Police Arrest Hundreds of Human Traffickers Linked to Cyber Fraud

Security

Interpol has repeated warnings that human traffickers are fueling an online fraud epidemic in South East Asia and beyond, after revealing details of more arrests made during a recent operation.

Operation Storm Makers II involved law enforcers from 27 countries in Asia, as well as Africa, the Middle East and South America.

It led to the arrest of 281 individuals on suspicion of human trafficking, passport forgery, corruption, telecoms fraud, sexual exploitation and other offenses. Some 149 human trafficking victims were identified and 360 new investigations opened, Interpol claimed.

Individuals from across the globe are increasingly being lured by ads on social media and recruitment sites promising lucrative jobs. However, once they arrive in their destination country, often in Asia, they are forced to work for large-scale digital fraud schemes.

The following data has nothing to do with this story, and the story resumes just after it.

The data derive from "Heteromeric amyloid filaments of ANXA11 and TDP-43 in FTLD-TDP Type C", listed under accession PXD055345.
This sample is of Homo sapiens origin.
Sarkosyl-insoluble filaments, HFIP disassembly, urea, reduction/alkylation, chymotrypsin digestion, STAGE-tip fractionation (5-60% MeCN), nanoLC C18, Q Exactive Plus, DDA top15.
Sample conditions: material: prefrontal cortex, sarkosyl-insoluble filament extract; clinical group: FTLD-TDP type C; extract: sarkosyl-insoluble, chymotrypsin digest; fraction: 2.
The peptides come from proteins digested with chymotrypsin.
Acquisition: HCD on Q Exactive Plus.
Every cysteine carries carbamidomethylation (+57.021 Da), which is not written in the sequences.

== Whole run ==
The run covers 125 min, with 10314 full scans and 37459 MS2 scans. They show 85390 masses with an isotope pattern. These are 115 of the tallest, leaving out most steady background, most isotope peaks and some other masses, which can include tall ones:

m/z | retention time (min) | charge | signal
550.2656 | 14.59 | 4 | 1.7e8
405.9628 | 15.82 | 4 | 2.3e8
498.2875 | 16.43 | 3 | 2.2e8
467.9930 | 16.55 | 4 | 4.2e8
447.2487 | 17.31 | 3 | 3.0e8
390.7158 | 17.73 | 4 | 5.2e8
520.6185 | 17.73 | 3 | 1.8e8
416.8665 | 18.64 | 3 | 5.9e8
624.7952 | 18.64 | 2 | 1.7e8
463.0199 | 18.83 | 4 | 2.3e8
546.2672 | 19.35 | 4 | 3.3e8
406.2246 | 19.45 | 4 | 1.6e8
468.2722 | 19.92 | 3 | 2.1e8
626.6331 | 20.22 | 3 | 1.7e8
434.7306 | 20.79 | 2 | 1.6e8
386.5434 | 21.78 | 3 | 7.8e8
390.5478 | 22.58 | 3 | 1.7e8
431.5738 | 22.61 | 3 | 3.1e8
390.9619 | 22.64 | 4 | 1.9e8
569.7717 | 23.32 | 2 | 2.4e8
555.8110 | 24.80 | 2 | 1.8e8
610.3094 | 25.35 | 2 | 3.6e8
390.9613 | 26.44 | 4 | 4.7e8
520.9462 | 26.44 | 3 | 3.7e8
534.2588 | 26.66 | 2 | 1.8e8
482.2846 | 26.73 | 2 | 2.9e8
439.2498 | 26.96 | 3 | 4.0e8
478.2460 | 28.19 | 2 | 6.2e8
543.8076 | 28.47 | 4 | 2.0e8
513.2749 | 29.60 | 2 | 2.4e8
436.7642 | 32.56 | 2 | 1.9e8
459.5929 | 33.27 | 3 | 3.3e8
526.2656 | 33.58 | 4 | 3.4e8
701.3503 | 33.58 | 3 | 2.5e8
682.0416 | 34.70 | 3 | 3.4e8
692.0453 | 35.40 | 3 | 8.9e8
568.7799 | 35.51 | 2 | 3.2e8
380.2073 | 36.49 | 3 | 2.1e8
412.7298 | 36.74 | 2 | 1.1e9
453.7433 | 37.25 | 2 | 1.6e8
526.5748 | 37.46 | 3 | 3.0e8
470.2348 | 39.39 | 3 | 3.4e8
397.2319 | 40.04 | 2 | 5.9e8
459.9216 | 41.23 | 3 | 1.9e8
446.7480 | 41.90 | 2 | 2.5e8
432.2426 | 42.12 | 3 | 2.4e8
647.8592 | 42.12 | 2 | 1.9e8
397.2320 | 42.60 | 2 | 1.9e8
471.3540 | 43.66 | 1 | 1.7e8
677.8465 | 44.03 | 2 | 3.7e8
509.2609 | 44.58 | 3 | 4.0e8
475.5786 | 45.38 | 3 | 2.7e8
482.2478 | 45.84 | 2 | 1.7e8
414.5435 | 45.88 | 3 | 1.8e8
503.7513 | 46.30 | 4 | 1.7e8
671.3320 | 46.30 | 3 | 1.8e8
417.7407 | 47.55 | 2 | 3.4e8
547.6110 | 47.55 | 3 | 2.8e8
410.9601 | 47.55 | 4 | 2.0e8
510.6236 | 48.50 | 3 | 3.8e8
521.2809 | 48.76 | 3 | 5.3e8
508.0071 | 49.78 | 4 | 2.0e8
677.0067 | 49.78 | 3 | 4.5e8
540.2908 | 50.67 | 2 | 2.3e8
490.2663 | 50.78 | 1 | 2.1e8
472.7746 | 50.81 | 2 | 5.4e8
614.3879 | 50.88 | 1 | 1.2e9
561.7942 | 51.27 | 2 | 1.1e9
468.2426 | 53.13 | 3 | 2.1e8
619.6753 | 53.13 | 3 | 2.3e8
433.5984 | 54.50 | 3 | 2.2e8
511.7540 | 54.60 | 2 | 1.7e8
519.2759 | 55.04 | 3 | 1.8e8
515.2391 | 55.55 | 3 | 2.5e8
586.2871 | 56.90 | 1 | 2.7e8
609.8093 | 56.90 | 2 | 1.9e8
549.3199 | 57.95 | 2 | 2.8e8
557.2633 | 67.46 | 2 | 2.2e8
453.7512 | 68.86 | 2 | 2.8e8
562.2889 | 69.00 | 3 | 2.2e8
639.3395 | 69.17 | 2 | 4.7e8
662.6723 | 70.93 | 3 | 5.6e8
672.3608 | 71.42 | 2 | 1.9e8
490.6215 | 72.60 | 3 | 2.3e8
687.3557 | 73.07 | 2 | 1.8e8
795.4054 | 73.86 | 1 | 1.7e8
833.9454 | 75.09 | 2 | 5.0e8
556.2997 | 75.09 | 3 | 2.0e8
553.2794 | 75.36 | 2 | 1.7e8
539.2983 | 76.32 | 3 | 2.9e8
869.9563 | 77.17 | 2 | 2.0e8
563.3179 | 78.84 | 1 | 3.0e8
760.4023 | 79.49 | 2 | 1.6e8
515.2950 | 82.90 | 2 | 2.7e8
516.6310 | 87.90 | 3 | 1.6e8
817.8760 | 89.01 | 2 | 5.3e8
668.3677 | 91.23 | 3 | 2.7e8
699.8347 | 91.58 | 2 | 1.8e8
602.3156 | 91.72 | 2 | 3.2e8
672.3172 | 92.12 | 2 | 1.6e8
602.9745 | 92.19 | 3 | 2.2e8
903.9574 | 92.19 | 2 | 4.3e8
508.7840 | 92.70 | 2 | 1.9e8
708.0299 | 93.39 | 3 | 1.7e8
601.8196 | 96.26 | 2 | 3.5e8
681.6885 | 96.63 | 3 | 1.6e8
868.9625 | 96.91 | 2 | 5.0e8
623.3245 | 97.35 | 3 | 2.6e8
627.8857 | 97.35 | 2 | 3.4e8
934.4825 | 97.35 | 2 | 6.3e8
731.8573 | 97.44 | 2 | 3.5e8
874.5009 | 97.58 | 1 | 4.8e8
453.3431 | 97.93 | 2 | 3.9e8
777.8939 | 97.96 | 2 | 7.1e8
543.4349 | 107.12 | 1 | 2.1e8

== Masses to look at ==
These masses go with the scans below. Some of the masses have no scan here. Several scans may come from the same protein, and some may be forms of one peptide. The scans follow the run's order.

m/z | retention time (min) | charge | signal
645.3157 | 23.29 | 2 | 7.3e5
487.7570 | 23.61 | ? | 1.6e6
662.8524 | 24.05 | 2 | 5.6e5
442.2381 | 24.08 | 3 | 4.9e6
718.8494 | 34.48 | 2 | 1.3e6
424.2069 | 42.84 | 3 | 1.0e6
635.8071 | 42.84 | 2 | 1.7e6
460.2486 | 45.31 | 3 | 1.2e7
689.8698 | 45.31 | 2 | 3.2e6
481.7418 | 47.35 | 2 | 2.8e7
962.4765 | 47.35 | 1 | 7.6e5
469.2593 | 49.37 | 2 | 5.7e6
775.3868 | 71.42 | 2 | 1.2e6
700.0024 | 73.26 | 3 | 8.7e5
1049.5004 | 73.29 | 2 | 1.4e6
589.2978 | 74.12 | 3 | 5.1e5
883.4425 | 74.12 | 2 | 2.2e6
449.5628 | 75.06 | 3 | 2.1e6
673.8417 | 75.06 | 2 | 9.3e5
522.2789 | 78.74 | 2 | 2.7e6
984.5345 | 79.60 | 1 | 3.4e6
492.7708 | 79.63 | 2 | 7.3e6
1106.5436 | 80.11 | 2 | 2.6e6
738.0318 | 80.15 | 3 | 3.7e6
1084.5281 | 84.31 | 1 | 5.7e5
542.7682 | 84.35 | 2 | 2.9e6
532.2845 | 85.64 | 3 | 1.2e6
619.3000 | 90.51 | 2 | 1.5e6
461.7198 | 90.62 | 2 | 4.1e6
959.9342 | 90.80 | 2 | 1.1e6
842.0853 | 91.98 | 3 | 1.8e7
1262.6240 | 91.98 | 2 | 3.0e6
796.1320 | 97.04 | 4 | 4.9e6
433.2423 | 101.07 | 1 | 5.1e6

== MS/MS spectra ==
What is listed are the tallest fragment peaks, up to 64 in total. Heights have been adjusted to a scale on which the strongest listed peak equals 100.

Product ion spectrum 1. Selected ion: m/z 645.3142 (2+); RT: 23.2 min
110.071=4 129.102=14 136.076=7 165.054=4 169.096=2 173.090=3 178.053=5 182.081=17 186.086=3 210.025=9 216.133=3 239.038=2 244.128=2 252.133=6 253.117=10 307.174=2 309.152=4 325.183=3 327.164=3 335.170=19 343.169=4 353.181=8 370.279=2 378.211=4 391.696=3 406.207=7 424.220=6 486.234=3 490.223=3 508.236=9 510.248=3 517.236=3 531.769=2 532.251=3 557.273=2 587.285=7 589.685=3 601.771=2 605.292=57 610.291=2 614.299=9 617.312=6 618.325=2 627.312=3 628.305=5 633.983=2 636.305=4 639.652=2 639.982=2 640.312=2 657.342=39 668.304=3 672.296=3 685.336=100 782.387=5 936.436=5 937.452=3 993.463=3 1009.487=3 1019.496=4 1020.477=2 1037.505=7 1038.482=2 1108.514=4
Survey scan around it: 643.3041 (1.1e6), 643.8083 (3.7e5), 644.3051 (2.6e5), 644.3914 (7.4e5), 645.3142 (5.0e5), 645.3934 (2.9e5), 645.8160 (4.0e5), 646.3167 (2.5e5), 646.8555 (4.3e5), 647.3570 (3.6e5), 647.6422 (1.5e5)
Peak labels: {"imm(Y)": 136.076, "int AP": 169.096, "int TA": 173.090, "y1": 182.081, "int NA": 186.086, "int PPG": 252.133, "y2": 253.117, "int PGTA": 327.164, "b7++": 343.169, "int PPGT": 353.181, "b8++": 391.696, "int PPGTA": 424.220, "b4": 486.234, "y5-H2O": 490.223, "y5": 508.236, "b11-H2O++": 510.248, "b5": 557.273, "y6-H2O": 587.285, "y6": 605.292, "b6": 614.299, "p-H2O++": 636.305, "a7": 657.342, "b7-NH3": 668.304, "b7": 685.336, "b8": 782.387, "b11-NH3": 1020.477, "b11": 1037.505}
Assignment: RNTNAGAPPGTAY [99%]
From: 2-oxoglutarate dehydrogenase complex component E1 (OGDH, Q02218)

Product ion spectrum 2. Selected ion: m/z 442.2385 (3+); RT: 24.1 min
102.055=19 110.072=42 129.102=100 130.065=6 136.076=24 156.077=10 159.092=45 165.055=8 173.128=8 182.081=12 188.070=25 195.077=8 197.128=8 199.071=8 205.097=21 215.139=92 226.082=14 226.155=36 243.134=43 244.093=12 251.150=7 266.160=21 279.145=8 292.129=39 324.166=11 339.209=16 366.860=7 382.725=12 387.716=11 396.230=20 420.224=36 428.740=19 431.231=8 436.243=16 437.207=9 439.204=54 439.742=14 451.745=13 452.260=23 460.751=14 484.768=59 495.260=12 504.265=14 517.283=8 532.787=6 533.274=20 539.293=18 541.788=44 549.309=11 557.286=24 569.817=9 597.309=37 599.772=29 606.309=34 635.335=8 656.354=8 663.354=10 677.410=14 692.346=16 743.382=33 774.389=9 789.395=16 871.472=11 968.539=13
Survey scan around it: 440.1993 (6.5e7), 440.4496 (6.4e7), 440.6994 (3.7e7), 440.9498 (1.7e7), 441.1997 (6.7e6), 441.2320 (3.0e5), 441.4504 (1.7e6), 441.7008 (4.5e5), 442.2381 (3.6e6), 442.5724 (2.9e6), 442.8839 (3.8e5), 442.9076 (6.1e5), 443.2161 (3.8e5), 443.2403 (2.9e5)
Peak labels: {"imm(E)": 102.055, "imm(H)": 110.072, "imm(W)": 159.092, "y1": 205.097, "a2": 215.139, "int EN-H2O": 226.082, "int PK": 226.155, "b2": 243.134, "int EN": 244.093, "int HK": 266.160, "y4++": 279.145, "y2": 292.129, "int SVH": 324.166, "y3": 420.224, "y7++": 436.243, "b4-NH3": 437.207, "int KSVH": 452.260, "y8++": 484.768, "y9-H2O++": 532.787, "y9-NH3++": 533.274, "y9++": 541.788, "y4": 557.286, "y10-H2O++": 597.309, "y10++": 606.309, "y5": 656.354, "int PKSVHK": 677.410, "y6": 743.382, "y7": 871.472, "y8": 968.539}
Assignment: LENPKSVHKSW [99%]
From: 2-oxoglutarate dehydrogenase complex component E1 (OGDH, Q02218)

Read more on human trafficking: European Police Hackathon Hunts Down Traffickers

Among these cases were examples including:

  • 40 Malaysian victims lured to Peru with the promise of a high-paying job, but subsequently forced to commit telecoms fraud
  • Several Ugandans flown to Dubai for a non-existent job, before being diverted to Thailand and then Myanmar. The victims were handed to an online fraud syndicate and kept under armed guard while being taught how to defraud banks
  • An accountant from the Indian state of Telangana who was lured to Asia, forced to participate in online fraud schemes in “inhuman conditions” and only allowed to leave after paying a ransom

“The human cost of cyber scam centres continues to rise. Only concerted global action can truly address the globalization of this crime trend,” argued Rosemary Nalubega, assistant director, vulnerable communities at Interpol.

“While the majority of cases remain concentrated in South East Asia, Operation Storm Makers II offers further evidence that this modus operandi is spreading, with victims sourced from other continents and new scam centres appearing as far afield as Latin America.”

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